B2B Lead Generation in Google Analytics – Who Visited Your Site?

B2B Lead Generation in Google Analytics – Who Visited Your Site?

If you’re a B2B (business-to-business) operation then a highly coveted insight is knowing precisely which businesses have visited your website. There are various companies that currently offer this service at a premium, but did you know that you can actually obtain this information for free using Google Analytics?

The Analytics report that allows you to access this information can be found in the Service Provider report, which can be located by navigating to Audience > Technology > Service Provider.

How To Use The Service Provider Report To Find Leads

Firstly a quick explanation into how the Service Provider report works. The report lists the Internet Service Provider which your visitors were using when they visited your website. When you first look at the report you might wonder why this is a valuable lead-generation exercise, given that the first ten results are likely going to list only the Internet Service Provider of your visitors. But read on.

Successful businesses that are worth their salt will typically, at some stage, see the value in registering a leased broadband line for themselves. Doing so provides the business with a more stable line that is less likely to impact operations that involve an internet connection (less face it – that’s most businesses, then).

And so herein are the joys of the Service Provider report, because companies with a leased broadband line will typically register their new line under the name of their business. And – you guessed it – the name of that business will appear in the Service Provider report when that business visits your website. Huzzah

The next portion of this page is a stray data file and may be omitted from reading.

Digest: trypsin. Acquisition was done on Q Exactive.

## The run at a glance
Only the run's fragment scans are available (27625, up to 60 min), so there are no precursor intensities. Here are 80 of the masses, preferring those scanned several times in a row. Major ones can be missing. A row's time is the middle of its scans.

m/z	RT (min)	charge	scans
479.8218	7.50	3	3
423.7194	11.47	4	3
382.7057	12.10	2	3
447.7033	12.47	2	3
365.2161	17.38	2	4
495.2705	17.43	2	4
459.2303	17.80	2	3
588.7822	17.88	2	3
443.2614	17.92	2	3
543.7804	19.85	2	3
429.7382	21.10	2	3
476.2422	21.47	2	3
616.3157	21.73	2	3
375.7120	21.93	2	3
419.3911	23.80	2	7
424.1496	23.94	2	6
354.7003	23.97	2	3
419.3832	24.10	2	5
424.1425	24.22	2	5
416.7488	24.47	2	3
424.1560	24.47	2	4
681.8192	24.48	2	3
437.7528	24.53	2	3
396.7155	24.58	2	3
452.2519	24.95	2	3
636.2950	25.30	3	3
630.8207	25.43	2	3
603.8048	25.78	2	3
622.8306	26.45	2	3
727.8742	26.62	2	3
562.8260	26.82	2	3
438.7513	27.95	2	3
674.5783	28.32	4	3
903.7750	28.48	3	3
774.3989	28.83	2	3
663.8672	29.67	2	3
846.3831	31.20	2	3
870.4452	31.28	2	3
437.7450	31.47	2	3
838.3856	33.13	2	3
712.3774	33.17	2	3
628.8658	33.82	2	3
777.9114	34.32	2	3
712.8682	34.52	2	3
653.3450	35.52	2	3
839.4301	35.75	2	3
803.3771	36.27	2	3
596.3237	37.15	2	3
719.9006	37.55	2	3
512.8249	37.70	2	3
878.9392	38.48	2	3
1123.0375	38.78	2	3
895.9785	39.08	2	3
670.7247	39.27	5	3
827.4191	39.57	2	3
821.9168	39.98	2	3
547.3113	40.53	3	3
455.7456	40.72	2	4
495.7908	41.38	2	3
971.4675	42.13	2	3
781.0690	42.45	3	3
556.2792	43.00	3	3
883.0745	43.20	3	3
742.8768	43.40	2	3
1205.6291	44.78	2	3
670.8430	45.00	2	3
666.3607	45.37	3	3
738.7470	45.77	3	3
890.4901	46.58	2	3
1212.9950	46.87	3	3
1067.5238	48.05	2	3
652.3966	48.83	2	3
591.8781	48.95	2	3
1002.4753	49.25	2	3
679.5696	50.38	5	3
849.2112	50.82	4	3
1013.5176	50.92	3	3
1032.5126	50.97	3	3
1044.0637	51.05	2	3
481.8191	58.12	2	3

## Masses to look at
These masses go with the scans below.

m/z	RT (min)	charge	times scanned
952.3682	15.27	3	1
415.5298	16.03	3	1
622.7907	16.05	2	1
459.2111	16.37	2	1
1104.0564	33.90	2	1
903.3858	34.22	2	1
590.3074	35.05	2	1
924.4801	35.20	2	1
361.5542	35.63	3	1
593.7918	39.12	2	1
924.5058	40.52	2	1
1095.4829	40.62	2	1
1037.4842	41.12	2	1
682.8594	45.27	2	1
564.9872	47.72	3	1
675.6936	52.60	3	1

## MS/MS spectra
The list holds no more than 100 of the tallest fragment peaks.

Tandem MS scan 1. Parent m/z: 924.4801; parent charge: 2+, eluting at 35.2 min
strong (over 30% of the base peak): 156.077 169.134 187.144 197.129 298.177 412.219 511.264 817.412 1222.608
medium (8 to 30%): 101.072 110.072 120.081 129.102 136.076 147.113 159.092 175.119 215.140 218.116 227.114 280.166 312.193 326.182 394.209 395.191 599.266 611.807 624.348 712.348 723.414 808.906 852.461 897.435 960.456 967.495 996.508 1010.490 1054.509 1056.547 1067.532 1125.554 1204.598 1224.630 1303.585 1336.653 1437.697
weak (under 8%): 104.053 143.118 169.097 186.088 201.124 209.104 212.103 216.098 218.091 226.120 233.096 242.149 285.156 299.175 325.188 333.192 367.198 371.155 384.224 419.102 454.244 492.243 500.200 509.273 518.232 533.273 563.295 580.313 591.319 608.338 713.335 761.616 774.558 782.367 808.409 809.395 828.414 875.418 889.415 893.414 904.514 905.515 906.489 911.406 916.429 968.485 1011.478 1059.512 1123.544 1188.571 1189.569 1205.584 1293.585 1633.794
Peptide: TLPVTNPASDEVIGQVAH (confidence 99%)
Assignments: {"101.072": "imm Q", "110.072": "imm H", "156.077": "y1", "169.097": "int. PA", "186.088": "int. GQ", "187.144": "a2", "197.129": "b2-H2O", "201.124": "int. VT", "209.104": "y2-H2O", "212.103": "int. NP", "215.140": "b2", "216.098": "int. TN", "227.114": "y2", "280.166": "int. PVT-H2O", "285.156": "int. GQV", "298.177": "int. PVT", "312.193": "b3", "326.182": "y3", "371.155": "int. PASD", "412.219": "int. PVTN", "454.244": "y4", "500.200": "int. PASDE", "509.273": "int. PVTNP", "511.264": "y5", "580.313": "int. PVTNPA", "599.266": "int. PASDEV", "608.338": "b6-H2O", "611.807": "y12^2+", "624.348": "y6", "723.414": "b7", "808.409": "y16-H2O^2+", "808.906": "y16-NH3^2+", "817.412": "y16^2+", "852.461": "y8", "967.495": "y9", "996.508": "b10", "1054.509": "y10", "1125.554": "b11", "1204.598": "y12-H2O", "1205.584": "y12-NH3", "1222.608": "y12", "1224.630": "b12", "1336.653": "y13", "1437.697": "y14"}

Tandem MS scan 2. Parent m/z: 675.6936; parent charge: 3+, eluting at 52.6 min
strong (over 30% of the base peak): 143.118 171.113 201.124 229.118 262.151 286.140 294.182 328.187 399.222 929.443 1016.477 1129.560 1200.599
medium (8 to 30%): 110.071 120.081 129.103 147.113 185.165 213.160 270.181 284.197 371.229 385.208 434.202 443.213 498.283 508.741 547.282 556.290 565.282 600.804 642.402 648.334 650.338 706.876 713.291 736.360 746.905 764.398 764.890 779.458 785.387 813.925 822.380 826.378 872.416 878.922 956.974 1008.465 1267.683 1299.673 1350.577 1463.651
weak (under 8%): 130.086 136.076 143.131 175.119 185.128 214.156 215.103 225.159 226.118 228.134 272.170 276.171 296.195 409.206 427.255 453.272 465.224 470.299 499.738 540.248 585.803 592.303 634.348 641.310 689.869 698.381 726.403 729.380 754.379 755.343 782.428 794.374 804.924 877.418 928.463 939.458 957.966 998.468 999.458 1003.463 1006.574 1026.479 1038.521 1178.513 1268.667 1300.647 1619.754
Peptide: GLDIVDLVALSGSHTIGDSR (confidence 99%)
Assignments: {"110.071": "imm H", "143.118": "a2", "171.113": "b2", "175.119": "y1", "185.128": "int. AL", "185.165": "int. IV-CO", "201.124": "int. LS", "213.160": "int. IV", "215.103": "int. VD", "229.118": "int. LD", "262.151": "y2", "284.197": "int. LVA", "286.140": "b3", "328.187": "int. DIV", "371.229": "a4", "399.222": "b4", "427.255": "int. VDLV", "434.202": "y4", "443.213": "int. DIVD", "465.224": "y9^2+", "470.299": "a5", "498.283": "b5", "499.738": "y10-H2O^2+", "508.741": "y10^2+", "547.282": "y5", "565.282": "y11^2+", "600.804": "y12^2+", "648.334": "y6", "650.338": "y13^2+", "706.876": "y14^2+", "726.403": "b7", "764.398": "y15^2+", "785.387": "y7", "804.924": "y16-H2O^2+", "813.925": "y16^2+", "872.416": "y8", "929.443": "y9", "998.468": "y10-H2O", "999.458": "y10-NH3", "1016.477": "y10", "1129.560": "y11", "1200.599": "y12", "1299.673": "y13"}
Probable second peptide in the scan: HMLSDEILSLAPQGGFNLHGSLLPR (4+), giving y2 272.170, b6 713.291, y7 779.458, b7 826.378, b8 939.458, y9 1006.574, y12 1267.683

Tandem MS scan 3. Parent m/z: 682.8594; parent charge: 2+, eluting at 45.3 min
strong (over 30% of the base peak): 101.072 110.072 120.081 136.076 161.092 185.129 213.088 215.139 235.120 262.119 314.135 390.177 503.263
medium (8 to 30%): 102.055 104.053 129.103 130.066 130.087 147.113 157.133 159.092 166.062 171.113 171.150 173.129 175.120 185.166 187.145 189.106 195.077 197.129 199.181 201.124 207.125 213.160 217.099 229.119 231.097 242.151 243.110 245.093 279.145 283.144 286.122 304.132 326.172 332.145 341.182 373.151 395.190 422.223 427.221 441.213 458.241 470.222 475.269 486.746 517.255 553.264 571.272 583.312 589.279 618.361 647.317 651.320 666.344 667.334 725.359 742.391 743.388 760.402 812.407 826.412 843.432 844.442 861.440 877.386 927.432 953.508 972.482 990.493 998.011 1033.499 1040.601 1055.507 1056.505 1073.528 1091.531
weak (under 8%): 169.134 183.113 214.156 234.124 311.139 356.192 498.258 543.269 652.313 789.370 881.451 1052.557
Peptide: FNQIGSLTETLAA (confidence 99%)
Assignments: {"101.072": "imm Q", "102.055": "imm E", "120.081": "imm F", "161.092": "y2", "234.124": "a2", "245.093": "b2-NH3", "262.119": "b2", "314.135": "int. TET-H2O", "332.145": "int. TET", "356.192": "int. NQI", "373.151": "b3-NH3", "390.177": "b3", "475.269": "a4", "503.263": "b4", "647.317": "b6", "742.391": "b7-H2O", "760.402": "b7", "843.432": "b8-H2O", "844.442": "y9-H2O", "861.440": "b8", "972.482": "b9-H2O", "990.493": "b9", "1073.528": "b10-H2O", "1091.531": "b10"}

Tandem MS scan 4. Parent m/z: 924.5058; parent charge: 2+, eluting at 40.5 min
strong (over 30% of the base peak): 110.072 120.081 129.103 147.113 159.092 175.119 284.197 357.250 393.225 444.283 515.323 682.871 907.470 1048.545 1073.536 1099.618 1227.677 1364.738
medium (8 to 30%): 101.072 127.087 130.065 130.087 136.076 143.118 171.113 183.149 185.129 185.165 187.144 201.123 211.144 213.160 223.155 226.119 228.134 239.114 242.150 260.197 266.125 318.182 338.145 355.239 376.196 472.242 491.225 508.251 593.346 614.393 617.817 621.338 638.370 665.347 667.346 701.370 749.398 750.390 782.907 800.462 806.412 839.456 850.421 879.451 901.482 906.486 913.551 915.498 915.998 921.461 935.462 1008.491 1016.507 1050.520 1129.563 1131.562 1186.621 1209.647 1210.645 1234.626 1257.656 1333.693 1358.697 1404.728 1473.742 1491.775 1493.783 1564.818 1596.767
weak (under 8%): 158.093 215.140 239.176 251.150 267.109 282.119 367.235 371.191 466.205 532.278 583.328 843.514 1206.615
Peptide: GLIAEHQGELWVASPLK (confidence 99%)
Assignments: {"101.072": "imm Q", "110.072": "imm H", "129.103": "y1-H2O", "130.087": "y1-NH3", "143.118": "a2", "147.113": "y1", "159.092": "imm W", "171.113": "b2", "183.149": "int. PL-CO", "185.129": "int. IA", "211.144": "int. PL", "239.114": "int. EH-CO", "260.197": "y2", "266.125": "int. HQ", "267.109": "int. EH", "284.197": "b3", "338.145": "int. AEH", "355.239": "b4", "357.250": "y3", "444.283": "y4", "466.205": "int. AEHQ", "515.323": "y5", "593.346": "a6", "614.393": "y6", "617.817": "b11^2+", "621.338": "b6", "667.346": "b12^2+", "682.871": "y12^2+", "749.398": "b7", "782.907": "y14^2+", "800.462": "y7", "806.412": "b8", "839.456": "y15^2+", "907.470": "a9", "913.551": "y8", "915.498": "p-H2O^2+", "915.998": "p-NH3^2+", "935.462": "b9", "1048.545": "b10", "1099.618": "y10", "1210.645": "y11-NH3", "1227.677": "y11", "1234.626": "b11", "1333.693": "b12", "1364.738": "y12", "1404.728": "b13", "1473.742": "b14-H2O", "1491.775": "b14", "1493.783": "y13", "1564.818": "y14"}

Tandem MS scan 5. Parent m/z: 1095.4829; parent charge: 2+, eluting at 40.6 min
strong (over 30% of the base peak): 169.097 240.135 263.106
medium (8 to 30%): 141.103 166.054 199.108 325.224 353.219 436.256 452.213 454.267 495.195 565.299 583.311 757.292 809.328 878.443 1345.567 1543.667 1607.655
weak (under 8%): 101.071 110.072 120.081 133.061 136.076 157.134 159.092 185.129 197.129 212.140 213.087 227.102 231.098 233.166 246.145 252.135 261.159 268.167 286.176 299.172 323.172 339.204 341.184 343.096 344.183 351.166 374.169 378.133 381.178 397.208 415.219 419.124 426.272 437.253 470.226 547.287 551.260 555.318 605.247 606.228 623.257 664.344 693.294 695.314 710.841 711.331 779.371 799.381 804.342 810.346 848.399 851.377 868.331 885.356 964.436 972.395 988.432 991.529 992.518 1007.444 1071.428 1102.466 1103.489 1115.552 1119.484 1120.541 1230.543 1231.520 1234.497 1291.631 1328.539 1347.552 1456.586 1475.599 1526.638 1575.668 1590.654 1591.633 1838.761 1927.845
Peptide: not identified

Simply navigate to the report and sift through the list of service providers, looking for any ISP names that do not appear to be an actual internet service provider. Depending on how much traffic your website receives, this may or may not be a laborious task to begin with.

What I recommend doing to begin with is setting your date range to a month’s worth of data only, and skipping straight to the results from no. 30 (page 3 of the results) onwards. This will take you straight past the common ISPs used in the country you target to the lesser known – hopefully registered – ISPs. Look through the list until you see a business name which does not appear to be an Internet Service Provider. These will typically be business-to-business visitors which have generated fewer than five sessions to your website, so feel free to create a filter that includes only traffic with fewer than five sessions (this will vary from website to website – you should experiment and not make any assumptions).

Below we can see an example of leased line data for a B2B website, showing the various companies who have visited their website. 

service provider leads

Another thing you can try is to type in the industry or service into the search filter, to try and locate specific niches. For example, I could type in “retail” into the search filter, and see which retail-related business names appear.

analytics lead generation

This is high quality lead generation at its best – these businesses may not have contacted the website, so the data can be sent to the sales team and a highly targeted sales email, brochure and follow-up call can all be arranged, contacting the business accordingly. This is a much more effective way of sales people getting their foot in the door of a prospect compared to a cold call, given that the prospect has already shown signs of interest in your product or service. The sales team can also spend time researching and reaching out to the best contact, via LinkedIn for example.

Below shows a slightly different example, this time from a successful blogger who regularly receives traffic from various promoters looking to carry out business/PR opportunities with the blogger. The blogger can, if they so wish, choose to reach out directly to any such companies who didn’t get in touch with them, and offer them services directly:

blog lead generation analytics

The only limitation with this form of analysis is if you are a business that specifically provides services to ISPs or IT service companies (who will occasionally show up as an ISP if they manage the prospect’s network). If this is the case then your analysis will be problematic, if not downright impossible I’m afraid to say. Hopefully, however, you do not cater specifically to these types of businesses.